Sen. Ted Cruz, Tea Party hero and university thespian, showcased his acting ability last week with a dramatic impersonation of Winston Churchill. Cruz was the keynote speaker at The Claremont Institute's dinner in honor of Churchill when he shouted the former prime minister's famous line, "We shall never surrender!" We would argue that his British accent needs work, but the conviction is there.
Cruz, of course, is no stranger to theatrics. He's well known for his successful (for him) 21-hour filibuster that led to last year's government shutdown, especially his rendition of children's book Green Eggs and Ham. But before that, Cruz was a member of the Harvard Law School's Drama Society, where he played Rev. Samuel Parris in The Crucible. In a scene that would foreshadow his time in office, Cruz says "Do you understand that I have many enemies? There is a faction that is sworn to drive me from my pulpit." After a night of drinking he was unfortunately a little too hungover to perform the next night.
He's also no stranger to Churchill. Gearing up to his filibuster, Cruz said “we will fight on the beaches, we will fight on the streets," against Obamacare.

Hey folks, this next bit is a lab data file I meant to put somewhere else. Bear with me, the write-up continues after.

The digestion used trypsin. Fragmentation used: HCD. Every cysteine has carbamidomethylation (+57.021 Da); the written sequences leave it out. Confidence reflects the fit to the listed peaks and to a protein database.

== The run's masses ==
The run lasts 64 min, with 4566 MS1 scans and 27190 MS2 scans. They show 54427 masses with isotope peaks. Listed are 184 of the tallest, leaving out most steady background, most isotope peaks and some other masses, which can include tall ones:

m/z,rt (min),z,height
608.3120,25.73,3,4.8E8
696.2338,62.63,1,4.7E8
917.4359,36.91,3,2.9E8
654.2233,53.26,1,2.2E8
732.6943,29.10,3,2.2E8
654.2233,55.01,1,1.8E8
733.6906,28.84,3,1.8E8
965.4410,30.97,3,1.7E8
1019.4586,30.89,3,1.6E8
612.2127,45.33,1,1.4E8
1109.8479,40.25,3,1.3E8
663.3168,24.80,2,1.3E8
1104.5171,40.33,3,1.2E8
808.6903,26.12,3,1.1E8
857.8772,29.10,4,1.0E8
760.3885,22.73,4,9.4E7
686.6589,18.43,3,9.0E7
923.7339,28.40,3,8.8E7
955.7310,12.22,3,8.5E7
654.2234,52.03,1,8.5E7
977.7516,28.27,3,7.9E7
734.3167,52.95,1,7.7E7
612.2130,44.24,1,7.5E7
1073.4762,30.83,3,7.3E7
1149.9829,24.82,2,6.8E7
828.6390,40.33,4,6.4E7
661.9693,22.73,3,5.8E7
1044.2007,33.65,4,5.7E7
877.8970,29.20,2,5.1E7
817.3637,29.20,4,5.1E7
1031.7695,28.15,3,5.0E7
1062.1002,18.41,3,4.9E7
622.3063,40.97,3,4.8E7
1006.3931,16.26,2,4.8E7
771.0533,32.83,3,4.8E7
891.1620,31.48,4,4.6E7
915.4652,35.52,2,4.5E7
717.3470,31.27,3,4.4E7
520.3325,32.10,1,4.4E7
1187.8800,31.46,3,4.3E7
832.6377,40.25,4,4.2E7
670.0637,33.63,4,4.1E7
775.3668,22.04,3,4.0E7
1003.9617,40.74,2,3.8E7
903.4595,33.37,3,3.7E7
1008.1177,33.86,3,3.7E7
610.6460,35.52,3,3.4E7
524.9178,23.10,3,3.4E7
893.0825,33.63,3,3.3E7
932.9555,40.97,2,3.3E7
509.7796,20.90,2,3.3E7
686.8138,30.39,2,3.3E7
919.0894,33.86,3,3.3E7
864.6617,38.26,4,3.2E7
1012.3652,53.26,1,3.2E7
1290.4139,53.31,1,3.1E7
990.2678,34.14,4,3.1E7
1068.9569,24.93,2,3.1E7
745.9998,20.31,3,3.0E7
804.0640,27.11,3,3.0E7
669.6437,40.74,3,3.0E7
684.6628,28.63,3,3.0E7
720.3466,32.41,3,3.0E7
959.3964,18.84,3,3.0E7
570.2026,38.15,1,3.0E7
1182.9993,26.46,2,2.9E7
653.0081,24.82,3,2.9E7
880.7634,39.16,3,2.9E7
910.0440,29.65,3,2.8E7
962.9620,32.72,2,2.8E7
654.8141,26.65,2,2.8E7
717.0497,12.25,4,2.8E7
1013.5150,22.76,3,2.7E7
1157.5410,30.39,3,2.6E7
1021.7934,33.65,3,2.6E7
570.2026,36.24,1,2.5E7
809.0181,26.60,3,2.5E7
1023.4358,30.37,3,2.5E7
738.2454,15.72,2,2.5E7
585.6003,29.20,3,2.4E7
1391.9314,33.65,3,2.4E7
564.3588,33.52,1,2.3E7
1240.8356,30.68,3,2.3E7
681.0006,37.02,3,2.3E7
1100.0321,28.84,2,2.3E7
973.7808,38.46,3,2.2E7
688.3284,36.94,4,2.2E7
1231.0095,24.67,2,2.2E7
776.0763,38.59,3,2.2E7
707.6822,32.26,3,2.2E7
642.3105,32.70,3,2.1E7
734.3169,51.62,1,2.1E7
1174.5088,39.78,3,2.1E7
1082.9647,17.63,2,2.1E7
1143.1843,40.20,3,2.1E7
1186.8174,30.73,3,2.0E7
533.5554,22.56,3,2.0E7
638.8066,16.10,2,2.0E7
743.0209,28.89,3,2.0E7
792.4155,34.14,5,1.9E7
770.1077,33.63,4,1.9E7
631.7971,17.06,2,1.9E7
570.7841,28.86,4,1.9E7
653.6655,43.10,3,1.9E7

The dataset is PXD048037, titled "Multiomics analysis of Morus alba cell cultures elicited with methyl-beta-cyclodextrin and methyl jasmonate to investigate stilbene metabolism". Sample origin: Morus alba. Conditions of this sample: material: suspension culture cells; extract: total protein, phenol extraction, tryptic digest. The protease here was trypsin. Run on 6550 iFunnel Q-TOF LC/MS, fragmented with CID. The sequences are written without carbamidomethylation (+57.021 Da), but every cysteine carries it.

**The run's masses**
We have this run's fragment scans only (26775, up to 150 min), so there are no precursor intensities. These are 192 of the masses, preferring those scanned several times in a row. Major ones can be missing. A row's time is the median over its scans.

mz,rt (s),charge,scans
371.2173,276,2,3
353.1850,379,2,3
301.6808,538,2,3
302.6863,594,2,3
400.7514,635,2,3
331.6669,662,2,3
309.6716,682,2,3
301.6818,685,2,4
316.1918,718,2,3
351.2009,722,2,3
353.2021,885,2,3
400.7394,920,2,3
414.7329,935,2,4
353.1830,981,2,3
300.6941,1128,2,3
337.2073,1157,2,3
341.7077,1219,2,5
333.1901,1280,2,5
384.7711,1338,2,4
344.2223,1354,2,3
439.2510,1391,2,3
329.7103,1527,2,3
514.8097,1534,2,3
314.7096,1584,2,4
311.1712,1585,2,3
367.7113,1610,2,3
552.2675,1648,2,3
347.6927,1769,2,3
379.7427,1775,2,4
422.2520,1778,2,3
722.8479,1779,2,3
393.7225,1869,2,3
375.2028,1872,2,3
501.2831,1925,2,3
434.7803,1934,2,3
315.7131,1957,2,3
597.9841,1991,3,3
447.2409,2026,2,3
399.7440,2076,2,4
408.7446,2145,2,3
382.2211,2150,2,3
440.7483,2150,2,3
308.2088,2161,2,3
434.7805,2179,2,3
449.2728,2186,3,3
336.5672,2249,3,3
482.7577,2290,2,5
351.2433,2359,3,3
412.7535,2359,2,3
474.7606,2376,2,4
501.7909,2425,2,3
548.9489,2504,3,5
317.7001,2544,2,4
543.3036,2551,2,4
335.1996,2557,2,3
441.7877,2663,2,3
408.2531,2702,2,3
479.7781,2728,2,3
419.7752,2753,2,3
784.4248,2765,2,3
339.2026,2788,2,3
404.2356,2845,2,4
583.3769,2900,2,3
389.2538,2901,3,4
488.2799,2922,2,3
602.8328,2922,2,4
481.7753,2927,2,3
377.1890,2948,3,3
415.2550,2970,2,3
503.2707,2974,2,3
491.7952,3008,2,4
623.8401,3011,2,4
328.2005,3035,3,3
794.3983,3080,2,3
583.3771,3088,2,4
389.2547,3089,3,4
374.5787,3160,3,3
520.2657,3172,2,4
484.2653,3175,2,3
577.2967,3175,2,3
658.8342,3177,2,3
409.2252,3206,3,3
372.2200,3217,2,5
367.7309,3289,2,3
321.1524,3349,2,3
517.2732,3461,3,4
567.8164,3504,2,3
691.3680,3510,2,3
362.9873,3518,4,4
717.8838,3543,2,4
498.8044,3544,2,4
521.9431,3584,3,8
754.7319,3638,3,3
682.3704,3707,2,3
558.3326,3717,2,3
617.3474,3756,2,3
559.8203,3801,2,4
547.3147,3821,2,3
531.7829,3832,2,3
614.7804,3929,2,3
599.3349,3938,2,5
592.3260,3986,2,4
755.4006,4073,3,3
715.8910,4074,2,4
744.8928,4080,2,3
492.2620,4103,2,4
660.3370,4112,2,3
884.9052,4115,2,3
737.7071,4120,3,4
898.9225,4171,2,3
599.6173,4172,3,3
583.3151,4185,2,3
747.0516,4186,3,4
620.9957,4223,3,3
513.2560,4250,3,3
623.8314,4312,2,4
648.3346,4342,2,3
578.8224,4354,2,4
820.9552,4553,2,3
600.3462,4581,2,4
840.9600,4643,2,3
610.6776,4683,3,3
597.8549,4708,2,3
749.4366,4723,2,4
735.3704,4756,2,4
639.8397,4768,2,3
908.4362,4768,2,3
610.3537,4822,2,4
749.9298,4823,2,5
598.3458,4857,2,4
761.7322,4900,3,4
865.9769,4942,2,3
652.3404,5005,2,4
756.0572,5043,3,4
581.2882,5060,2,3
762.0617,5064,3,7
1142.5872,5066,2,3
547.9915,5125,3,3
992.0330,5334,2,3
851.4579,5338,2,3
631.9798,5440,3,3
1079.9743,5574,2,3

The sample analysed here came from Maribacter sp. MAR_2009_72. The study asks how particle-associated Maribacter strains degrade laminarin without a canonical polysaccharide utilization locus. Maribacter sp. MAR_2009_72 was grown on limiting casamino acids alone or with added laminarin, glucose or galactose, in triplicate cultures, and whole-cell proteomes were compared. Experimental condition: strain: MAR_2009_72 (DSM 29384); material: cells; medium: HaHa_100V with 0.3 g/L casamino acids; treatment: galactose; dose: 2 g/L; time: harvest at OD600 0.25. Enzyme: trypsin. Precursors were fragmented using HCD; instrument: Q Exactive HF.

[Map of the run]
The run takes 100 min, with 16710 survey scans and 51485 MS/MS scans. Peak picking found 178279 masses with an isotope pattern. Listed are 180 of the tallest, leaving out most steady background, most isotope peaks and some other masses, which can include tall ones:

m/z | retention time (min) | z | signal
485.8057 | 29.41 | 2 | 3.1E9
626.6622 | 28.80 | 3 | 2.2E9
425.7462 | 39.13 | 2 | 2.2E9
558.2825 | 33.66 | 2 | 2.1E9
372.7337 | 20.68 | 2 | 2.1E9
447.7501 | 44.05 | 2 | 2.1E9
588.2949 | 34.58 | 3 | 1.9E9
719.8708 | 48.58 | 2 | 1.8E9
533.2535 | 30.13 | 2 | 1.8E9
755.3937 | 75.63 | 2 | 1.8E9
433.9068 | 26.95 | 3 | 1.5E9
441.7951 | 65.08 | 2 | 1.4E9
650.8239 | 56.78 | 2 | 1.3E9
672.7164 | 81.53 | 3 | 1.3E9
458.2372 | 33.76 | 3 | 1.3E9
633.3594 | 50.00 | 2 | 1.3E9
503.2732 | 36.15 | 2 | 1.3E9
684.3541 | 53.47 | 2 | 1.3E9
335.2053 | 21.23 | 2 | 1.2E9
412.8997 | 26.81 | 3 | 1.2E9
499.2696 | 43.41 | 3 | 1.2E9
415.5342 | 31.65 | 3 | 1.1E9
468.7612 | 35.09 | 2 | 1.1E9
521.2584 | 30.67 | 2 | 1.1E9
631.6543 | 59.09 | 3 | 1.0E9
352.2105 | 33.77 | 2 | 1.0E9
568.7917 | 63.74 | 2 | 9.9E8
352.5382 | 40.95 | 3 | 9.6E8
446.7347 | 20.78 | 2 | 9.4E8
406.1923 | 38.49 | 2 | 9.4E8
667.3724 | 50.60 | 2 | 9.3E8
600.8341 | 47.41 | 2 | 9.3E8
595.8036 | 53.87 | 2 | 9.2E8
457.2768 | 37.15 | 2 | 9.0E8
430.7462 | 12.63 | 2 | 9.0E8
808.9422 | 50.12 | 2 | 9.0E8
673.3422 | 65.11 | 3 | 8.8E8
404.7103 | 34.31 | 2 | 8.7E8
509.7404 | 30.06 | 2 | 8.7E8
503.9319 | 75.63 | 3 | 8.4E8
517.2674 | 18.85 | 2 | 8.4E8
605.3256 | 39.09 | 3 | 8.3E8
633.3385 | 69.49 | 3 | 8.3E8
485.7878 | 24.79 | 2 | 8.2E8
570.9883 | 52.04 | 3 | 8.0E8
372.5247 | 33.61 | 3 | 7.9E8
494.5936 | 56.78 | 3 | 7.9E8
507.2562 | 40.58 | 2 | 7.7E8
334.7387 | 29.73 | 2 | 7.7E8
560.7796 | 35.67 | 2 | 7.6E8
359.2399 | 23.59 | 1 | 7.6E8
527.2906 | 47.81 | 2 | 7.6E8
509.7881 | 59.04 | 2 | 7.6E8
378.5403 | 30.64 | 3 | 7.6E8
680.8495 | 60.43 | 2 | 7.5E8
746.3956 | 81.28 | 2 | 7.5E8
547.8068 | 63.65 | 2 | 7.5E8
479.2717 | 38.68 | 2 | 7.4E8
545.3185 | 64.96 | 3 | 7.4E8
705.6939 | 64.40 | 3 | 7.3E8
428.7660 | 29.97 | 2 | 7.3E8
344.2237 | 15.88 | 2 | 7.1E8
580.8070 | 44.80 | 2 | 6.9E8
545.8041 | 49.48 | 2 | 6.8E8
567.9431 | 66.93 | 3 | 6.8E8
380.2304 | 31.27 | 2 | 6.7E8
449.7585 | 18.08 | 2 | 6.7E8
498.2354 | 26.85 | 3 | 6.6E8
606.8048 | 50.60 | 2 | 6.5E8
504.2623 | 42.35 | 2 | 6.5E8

Cruz's flair for the dramatic is part of his appeal. While the senator's filibuster was mocked by people on both sides of the aisle, conservatives noted that his very public stance against Obamacare was "a clear-cut line in the sand, the kind of clarity that right-wingers crave," wrote The Washington Spectator. And Time noted that his audience wasn't politicos, but "evangelical groups in Iowa, New Hampshire libertarians, South Carolina county chairmen, and the thousands of other activists whose ardor can lift a presidential campaign." Cruz is hamming it up for them and they apparently like it, since there's still a vague sense he might run for president. As his speechwriter Amanda Carpenter tweeted:
As Cruz has said many times, "Good impressions are good, but bad impressions always get a laugh."— Amanda Carpenter (@amandacarpenter) March 24, 2014
Sounds about right.
This article is from the archive of our partner The Wire.